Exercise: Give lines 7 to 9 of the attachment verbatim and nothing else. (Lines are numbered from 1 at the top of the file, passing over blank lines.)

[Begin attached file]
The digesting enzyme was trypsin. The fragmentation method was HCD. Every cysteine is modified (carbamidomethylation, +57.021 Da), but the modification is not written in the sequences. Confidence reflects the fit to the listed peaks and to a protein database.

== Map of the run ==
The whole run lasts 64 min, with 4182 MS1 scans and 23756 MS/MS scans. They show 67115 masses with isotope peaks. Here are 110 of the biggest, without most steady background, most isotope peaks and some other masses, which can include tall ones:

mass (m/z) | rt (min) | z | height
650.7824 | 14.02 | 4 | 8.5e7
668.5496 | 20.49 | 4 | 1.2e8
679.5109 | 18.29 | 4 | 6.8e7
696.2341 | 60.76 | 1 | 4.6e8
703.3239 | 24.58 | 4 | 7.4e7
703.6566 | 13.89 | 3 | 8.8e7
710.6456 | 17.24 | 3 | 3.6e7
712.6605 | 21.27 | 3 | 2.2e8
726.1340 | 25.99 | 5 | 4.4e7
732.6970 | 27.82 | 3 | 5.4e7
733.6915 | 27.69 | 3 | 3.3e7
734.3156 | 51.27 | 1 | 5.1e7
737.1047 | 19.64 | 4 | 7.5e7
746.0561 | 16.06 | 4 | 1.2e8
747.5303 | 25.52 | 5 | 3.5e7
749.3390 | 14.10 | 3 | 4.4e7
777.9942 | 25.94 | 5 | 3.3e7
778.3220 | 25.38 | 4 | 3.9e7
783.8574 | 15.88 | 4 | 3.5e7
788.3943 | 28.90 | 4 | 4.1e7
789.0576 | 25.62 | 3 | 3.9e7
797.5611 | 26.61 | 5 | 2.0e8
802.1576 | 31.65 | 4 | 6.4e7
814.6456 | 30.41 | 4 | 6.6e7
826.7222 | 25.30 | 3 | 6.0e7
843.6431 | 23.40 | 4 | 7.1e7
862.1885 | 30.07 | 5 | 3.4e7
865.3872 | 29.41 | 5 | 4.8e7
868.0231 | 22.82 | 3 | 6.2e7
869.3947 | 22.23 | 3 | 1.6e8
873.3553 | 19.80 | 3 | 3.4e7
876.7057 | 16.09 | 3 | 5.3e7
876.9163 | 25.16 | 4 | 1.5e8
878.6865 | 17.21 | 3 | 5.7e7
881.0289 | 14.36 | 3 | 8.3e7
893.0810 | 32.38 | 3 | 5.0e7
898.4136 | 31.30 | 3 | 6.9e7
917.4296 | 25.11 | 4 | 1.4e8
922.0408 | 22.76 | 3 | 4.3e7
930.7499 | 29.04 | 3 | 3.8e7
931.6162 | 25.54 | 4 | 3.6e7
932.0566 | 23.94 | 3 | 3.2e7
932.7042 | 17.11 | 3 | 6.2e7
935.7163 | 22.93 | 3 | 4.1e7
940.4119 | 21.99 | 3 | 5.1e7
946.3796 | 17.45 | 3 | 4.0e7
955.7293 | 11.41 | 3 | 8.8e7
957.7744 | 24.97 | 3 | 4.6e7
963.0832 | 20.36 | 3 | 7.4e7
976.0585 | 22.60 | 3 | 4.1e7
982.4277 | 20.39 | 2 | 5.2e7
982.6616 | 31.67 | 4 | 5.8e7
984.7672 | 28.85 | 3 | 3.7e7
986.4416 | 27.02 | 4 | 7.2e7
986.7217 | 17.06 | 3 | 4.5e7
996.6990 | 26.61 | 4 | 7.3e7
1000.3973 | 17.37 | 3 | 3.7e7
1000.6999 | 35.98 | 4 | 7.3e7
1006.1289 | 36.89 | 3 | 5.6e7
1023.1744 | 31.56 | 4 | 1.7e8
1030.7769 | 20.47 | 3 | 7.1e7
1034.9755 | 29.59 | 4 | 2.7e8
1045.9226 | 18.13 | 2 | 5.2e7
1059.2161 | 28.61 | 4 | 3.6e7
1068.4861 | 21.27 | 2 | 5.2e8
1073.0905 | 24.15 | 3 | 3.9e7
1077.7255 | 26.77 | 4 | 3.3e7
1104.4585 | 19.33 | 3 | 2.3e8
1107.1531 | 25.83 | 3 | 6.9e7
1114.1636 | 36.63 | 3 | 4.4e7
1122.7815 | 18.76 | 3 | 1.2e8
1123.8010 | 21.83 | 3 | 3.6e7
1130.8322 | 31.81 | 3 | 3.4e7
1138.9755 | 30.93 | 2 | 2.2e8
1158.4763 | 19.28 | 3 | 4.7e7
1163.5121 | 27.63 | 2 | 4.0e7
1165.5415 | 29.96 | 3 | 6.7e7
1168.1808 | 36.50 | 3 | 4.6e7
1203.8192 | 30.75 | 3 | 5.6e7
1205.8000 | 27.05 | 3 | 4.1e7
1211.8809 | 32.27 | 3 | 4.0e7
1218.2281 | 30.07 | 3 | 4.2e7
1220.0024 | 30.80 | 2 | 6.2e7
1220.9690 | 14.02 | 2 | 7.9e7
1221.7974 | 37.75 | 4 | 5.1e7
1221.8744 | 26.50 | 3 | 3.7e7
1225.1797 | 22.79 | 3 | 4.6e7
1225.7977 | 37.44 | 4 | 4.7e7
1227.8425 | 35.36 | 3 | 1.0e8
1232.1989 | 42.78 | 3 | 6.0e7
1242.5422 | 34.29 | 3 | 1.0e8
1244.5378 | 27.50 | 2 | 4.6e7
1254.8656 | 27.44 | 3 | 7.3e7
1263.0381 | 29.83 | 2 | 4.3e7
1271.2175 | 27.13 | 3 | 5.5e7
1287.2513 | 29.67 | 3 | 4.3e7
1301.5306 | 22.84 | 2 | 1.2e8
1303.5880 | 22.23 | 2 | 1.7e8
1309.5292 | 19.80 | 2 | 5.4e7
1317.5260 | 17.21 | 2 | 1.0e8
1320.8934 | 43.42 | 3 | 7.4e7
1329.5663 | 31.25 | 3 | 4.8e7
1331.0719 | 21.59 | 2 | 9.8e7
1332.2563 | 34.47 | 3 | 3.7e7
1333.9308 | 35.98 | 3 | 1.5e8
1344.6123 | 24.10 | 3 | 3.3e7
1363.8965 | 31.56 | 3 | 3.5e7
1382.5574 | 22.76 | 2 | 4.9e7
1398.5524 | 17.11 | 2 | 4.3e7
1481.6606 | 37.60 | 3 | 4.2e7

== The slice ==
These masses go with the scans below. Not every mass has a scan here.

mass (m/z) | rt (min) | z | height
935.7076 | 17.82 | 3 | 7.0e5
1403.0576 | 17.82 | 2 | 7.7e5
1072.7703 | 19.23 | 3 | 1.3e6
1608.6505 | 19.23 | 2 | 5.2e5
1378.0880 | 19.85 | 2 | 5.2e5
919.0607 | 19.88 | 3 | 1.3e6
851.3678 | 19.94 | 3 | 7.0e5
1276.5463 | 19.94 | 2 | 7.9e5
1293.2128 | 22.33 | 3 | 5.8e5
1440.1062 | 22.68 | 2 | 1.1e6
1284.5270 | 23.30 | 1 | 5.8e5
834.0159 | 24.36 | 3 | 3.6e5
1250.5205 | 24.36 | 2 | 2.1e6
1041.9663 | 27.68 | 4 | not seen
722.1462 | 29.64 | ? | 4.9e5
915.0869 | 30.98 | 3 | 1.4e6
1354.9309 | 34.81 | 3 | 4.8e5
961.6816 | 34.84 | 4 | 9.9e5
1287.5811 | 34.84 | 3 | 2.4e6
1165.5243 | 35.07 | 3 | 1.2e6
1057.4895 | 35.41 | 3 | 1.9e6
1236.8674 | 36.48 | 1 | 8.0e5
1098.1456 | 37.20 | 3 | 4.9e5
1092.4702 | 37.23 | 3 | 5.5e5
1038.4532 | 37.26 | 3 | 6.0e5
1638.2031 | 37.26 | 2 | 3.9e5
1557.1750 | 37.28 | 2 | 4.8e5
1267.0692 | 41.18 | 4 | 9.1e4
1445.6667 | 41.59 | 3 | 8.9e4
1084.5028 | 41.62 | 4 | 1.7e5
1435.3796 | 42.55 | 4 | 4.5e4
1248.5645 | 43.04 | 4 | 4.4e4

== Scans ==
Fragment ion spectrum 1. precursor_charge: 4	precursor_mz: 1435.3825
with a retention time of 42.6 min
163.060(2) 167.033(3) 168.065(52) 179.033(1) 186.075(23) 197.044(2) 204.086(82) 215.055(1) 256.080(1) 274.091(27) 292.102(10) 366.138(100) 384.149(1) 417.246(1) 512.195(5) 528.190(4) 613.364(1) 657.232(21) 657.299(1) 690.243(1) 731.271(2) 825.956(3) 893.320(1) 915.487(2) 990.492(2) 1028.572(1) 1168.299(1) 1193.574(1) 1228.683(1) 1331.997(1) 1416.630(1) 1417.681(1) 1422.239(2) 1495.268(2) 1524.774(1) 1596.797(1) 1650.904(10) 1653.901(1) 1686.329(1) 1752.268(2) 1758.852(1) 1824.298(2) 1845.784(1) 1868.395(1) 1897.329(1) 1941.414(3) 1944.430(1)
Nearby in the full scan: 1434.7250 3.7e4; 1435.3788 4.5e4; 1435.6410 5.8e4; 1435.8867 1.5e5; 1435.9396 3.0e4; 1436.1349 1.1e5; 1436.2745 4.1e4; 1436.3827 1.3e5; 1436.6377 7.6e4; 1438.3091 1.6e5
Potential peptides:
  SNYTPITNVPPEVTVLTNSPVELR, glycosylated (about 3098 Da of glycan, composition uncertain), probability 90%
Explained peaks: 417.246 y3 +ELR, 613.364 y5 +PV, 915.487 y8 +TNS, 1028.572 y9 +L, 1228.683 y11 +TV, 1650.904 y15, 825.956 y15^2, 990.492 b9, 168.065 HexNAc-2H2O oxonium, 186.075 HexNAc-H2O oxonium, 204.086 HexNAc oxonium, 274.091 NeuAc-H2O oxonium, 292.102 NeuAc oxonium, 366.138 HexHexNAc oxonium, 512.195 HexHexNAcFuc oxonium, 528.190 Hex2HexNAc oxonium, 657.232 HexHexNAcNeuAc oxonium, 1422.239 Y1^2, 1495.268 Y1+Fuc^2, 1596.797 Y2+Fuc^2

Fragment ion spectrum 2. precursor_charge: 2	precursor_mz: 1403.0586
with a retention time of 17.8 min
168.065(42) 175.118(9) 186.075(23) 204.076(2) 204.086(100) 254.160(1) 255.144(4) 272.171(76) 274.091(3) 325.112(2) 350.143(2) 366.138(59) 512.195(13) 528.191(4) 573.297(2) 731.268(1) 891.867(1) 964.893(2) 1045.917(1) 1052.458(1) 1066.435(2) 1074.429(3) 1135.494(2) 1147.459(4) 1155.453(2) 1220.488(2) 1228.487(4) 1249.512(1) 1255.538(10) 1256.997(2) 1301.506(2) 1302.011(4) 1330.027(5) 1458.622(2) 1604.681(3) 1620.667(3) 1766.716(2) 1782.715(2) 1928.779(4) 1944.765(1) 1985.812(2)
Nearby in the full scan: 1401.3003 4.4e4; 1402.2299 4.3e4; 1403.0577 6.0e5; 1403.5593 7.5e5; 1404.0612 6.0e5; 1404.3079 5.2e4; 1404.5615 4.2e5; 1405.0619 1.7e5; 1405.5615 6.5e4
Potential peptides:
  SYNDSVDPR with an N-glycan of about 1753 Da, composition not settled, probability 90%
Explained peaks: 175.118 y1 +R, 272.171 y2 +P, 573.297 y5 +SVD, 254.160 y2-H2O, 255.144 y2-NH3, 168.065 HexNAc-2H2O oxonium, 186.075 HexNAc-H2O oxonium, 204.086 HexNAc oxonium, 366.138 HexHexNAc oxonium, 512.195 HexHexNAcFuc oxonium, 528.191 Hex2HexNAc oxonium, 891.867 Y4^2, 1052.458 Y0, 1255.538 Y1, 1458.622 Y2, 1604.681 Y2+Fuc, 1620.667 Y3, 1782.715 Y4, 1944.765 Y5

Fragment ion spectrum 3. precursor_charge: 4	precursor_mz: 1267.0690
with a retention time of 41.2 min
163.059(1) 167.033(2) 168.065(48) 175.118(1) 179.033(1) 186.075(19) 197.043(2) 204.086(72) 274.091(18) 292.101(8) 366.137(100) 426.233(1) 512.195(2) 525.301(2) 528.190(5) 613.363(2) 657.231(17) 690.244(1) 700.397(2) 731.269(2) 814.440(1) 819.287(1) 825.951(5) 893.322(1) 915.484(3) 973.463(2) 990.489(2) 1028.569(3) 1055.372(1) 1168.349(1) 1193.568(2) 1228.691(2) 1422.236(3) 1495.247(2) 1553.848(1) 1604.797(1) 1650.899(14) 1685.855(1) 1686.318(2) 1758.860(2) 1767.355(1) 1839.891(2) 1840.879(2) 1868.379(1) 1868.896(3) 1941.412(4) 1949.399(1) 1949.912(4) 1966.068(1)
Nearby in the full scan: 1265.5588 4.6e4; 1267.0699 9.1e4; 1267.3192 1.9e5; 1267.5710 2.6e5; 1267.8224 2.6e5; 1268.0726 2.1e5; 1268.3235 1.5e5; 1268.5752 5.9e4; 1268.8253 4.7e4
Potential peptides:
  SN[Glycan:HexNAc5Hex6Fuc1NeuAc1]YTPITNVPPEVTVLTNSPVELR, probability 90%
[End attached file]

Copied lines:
679.5109 | 18.29 | 4 | 6.8e7
696.2341 | 60.76 | 1 | 4.6e8
703.3239 | 24.58 | 4 | 7.4e7